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Neonatal Nurse Salary Range

Neonatal Nurse Salary Range
Neonatal nursing is a relatively new branch of nursing that takes care of the health of newly born infants. Being a new career, neonatal nursing offers significant opportunities for growth. Continue reading this CareerStint article to know more about the earning potential of nurses in this profession.
Kundan Pandey
According to the data presented by the Bureau of Labor Statistics (May 2014), employment of registered nurses and nurse practitioners is projected to grow 31 percent from 2012 to 2022, much faster than the average for all occupations.

Many nurses or students who wish to work as neonatal nurses are usually curious to know the earning prospects in this profession. Well, the neonatal nurse salary range is dependent on various factors. It is very much dependent on the education, certification, and experience of the candidate, and location and type of the employer. Educational and work-experience requirements may vary depending on the specific needs of the healthcare units.
Nurse practitioners (NPs) working as neonatal nurses earn higher salaries than neonatal nursery nurses who take care of newborn infants who are generally in good health or are at a low risk for illness. Location and experience are the important parameters that determine the salary of a neonatal nurse. Many hospitals and healthcare units situated in rural areas don't have the facilities of neonatal intensive care units (NICUs), so on a general note, a neonatal nurse's remuneration in those cases is decided by the number of hospital beds.
Neonatal nurses are advanced practice nurses, and all advanced practice positions require a master's degree. After acquiring a bachelor's degree in nursing and the Registered Nurse (RN) designation, those who want to enter a graduate program, need to have one-two years experience as a practicing nurse. The program with a focus on neonatal nurse practitioner prepares students for working in delivery rooms and caring for neonates.
Average Salary
  • Nurse practitioners, including neonatal nurse practitioners (NNPs), earned a median annual salary of $96,460 in May 2012, as per the data presented by the Bureau of Labor Statistics.
  • According to the AANP (the American Association of Nurse Practitioners) study, NNPs had a base salary of $107,550 (with total income $124,540).
Salary by Location
Take a look at the average neonatal nurse practitioner salary in some of the states. The figures are an approximate amount, and are subject to vary.

Alaska - $57,000
Arizona - $64,000
California - $83,000
Florida - $72,000
Georgia - $89,000
Illinois - $88,000
Massachusetts - $94,000
New Jersey - $84,000

New York
- $94,000
Ohio - $74,000
Pennsylvania - $75,000
Texas - $75,000
Virginia - $78,000
Washington - $80,000
Wisconsin - $69,000
Wyoming - $64,000

* Source: Indeed
Salary by Experience
Neonatal nurse practitioner salary range also depends on the work experience of the person.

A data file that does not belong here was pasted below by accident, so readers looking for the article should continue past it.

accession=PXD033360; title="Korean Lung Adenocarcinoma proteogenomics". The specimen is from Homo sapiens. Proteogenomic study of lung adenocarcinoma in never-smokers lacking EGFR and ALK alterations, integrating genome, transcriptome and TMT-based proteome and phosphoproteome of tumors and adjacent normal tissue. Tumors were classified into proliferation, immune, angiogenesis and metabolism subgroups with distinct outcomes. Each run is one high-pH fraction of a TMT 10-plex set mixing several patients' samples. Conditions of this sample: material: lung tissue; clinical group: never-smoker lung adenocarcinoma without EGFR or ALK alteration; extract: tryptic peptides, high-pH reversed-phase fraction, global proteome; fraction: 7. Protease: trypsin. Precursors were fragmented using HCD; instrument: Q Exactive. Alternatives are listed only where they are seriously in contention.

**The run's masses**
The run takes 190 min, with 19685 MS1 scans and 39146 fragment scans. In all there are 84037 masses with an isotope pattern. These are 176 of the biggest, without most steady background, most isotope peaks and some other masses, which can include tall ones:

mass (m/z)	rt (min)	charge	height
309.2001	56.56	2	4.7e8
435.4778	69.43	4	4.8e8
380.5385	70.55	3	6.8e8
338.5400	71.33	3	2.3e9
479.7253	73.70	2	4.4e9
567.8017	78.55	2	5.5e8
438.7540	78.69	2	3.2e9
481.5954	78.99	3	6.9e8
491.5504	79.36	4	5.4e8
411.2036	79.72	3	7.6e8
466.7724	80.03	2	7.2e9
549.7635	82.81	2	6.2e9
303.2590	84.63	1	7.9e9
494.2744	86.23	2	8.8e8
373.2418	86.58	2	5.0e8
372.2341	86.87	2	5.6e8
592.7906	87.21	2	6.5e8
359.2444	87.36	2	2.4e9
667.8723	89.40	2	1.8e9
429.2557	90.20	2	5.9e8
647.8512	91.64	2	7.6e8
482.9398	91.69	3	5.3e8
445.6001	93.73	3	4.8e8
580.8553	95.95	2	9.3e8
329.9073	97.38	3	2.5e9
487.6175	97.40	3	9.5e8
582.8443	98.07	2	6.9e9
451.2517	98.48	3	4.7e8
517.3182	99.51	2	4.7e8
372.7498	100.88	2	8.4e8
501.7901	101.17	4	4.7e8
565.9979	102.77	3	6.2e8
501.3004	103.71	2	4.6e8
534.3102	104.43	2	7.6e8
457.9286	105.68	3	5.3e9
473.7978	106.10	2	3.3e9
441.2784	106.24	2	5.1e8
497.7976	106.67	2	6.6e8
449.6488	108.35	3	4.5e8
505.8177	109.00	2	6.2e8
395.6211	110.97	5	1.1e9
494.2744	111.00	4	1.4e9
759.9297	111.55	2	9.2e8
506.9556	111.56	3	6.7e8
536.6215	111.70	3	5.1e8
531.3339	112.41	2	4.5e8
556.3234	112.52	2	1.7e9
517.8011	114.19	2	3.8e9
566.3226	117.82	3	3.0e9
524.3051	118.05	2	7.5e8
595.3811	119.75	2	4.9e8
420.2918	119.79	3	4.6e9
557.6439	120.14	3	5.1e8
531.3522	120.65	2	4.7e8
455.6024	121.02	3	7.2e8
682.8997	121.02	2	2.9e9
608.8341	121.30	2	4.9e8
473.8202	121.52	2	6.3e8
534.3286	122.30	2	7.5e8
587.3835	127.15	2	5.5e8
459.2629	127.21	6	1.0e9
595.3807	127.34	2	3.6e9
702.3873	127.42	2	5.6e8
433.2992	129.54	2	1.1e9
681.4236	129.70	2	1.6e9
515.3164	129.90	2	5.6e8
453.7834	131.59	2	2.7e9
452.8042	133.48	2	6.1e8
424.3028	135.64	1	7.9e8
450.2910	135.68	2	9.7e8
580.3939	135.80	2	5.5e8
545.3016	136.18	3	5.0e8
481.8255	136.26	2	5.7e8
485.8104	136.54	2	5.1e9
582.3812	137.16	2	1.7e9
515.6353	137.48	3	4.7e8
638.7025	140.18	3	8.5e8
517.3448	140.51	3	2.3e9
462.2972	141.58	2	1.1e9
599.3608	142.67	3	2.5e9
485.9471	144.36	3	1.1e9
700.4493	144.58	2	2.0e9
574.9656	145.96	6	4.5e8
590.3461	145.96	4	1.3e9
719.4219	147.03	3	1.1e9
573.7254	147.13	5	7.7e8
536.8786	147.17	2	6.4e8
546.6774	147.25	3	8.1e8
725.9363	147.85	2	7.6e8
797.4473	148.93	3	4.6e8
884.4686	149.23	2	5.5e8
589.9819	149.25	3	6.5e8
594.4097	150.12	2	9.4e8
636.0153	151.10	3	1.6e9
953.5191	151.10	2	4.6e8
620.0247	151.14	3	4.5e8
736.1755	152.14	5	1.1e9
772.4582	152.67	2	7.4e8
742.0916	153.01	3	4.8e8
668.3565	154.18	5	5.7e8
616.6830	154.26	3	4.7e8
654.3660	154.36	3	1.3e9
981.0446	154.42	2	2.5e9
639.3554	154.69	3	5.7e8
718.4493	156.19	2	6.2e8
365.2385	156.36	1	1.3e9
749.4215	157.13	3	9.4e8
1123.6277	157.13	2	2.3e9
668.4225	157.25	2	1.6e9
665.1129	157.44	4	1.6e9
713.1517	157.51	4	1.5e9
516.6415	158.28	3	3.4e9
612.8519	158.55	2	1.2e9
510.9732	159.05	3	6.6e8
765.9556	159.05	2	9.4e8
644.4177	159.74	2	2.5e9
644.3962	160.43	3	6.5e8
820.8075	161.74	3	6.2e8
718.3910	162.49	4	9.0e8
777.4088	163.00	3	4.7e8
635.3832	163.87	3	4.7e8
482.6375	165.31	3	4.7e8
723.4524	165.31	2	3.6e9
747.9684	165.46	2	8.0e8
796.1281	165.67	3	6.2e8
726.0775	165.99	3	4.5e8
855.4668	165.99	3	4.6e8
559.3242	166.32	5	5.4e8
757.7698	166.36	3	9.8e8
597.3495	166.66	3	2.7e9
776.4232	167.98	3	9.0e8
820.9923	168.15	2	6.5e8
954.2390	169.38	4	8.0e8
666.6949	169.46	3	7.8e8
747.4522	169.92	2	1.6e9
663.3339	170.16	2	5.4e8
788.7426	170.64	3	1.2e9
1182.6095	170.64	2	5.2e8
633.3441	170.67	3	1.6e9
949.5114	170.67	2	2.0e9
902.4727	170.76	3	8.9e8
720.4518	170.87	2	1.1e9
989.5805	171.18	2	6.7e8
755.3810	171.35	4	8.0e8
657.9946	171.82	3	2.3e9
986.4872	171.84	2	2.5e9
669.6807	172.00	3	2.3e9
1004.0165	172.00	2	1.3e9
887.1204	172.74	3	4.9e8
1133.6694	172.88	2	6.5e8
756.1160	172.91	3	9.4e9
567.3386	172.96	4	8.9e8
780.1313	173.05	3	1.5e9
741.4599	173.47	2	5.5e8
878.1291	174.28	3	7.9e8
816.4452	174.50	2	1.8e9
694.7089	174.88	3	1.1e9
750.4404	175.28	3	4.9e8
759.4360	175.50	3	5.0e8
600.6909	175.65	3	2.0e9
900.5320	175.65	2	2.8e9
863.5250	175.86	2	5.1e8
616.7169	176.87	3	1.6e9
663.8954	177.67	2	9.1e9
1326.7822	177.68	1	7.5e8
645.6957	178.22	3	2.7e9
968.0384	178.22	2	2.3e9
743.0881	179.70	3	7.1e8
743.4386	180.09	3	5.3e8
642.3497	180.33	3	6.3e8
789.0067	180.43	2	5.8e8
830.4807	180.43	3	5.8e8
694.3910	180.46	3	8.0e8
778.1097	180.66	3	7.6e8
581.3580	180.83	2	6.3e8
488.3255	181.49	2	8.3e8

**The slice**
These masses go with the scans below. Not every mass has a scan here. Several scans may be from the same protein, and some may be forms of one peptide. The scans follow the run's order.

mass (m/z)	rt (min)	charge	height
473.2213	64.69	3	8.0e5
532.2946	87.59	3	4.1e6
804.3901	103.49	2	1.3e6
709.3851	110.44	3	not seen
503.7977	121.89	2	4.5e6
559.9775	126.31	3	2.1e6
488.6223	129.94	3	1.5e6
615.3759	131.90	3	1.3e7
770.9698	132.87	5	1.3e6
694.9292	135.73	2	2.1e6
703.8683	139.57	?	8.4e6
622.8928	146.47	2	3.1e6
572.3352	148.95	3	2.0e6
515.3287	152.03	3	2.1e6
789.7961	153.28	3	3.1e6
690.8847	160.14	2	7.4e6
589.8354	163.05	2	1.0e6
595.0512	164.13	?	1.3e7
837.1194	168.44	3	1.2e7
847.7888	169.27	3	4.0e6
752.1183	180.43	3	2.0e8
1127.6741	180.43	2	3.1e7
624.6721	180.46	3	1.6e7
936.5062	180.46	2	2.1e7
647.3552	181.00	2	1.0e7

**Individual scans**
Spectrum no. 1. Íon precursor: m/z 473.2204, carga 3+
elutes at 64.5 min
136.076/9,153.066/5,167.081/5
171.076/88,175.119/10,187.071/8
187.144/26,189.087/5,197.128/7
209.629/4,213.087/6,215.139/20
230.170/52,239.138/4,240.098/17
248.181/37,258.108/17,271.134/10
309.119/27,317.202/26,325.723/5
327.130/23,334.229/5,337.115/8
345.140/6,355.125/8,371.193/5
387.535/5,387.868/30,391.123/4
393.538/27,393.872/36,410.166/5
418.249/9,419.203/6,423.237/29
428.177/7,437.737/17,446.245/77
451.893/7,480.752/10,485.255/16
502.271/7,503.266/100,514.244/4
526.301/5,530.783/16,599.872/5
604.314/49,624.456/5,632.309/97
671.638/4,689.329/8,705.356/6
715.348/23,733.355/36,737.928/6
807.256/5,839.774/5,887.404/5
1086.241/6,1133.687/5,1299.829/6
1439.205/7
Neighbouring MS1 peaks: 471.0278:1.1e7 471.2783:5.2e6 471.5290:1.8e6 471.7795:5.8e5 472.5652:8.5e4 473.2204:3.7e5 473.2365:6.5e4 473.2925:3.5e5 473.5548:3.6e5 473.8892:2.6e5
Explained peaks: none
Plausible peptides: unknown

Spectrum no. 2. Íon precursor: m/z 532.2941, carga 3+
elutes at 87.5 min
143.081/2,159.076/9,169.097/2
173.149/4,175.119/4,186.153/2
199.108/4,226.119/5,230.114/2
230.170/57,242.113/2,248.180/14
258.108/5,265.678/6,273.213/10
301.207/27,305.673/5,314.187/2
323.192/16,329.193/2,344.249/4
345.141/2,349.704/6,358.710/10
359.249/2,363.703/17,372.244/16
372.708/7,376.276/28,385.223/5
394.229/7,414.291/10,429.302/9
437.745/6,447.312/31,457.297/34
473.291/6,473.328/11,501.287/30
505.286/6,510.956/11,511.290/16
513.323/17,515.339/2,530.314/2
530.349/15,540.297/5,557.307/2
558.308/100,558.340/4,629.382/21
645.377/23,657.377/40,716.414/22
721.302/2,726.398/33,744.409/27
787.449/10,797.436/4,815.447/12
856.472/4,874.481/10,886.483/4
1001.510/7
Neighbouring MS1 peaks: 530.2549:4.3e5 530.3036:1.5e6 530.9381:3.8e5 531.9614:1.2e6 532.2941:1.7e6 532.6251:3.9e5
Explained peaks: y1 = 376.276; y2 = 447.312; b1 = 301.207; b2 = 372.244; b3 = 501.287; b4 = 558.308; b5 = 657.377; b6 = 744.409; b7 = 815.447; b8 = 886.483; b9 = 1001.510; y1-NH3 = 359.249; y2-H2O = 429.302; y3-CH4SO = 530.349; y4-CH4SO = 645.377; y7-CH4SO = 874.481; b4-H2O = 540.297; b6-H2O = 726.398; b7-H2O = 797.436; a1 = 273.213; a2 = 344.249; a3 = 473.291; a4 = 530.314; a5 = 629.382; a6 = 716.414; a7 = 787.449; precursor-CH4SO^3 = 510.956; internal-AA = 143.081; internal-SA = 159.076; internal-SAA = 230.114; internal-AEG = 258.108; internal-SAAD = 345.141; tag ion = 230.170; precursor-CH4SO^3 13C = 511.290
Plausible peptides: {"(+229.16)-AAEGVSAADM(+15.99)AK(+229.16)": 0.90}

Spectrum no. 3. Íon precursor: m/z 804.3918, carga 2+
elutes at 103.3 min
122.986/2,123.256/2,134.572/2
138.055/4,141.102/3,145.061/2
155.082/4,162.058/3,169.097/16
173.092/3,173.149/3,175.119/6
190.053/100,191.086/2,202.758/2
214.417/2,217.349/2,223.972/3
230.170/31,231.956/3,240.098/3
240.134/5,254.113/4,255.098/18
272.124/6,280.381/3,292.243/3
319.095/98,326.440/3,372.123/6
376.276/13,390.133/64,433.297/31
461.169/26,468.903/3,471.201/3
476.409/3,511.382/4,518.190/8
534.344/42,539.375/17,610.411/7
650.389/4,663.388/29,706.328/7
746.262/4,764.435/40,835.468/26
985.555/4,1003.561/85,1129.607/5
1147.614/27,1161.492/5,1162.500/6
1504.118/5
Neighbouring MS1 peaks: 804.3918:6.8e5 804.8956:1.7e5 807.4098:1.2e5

Entry-level - $50,373 - $99,231
Mid-career - $66,298 - $123,540
Experienced - $74,744 - $130,424
Late-career - $80,400 - $131,013

* Source: PayScale
Job Description
Neonatal nurses are the professionals who look after the newly born infants, especially the sick and premature newborn babies. We all are aware of natal intensive care units, where newly born infants are treated and kept, in case they are unwell. The term neonatal refers to the first 28 days of the life of a child. Neonatal nursing is a new specialty branch of nursing that is becoming immensely popular and significant in maintaining the health of the newly born. It is closely related to the midwifery and similar nursing medical jobs. The first few days after birth are extremely crucial for the child, and so, it makes sense to employ some specialists for monitoring the growth and health of the child.
Most NNPs work in neonatal intensive-care units (NICUs), also known as intensive care nursery (ICNs). The job of a neonatal nurse is divided in three levels.
  • In the first level of the working, nurses look after the newly born infants that are healthy and usually don't require much attention. These days, the healthy child and mother don't stay in the hospital for a long time.
  • In the second level, nurses look after the newborn babies who are born prematurely or may be suffering from an illness. The babies may need oxygen or intravenous therapy due to poor health.
  • Under the level III nursing, newborn babies suffering from major health problems are treated. Neonatal nurses may be expected to treat the child using special equipment like ventilators and incubators. Infants battling with severe diseases are generally kept in the grade 3 level baby nurseries.
  • Level IV NICUs provide surgical repair of complex congenital or acquired conditions. If required, they also facilitate transport.
The number of newborns needing extra neonatal care has grown rapidly in the last 10 years, and so the demand for neonatal nurses in hospitals has also increased. Choosing a career as a neonatal nurse offers a unique career development path for nurses, as nurses can move on to become nurse managers, and handle larger roles in the hospital care units. Similarly, the neonatal salary range will also increase with work experience. Added to these benefits, is the pleasure of helping mothers and newly born infants with care and love. So, if you have a dream to be a nurse, you can surely make a good career in this particular nursing branch. All the best!!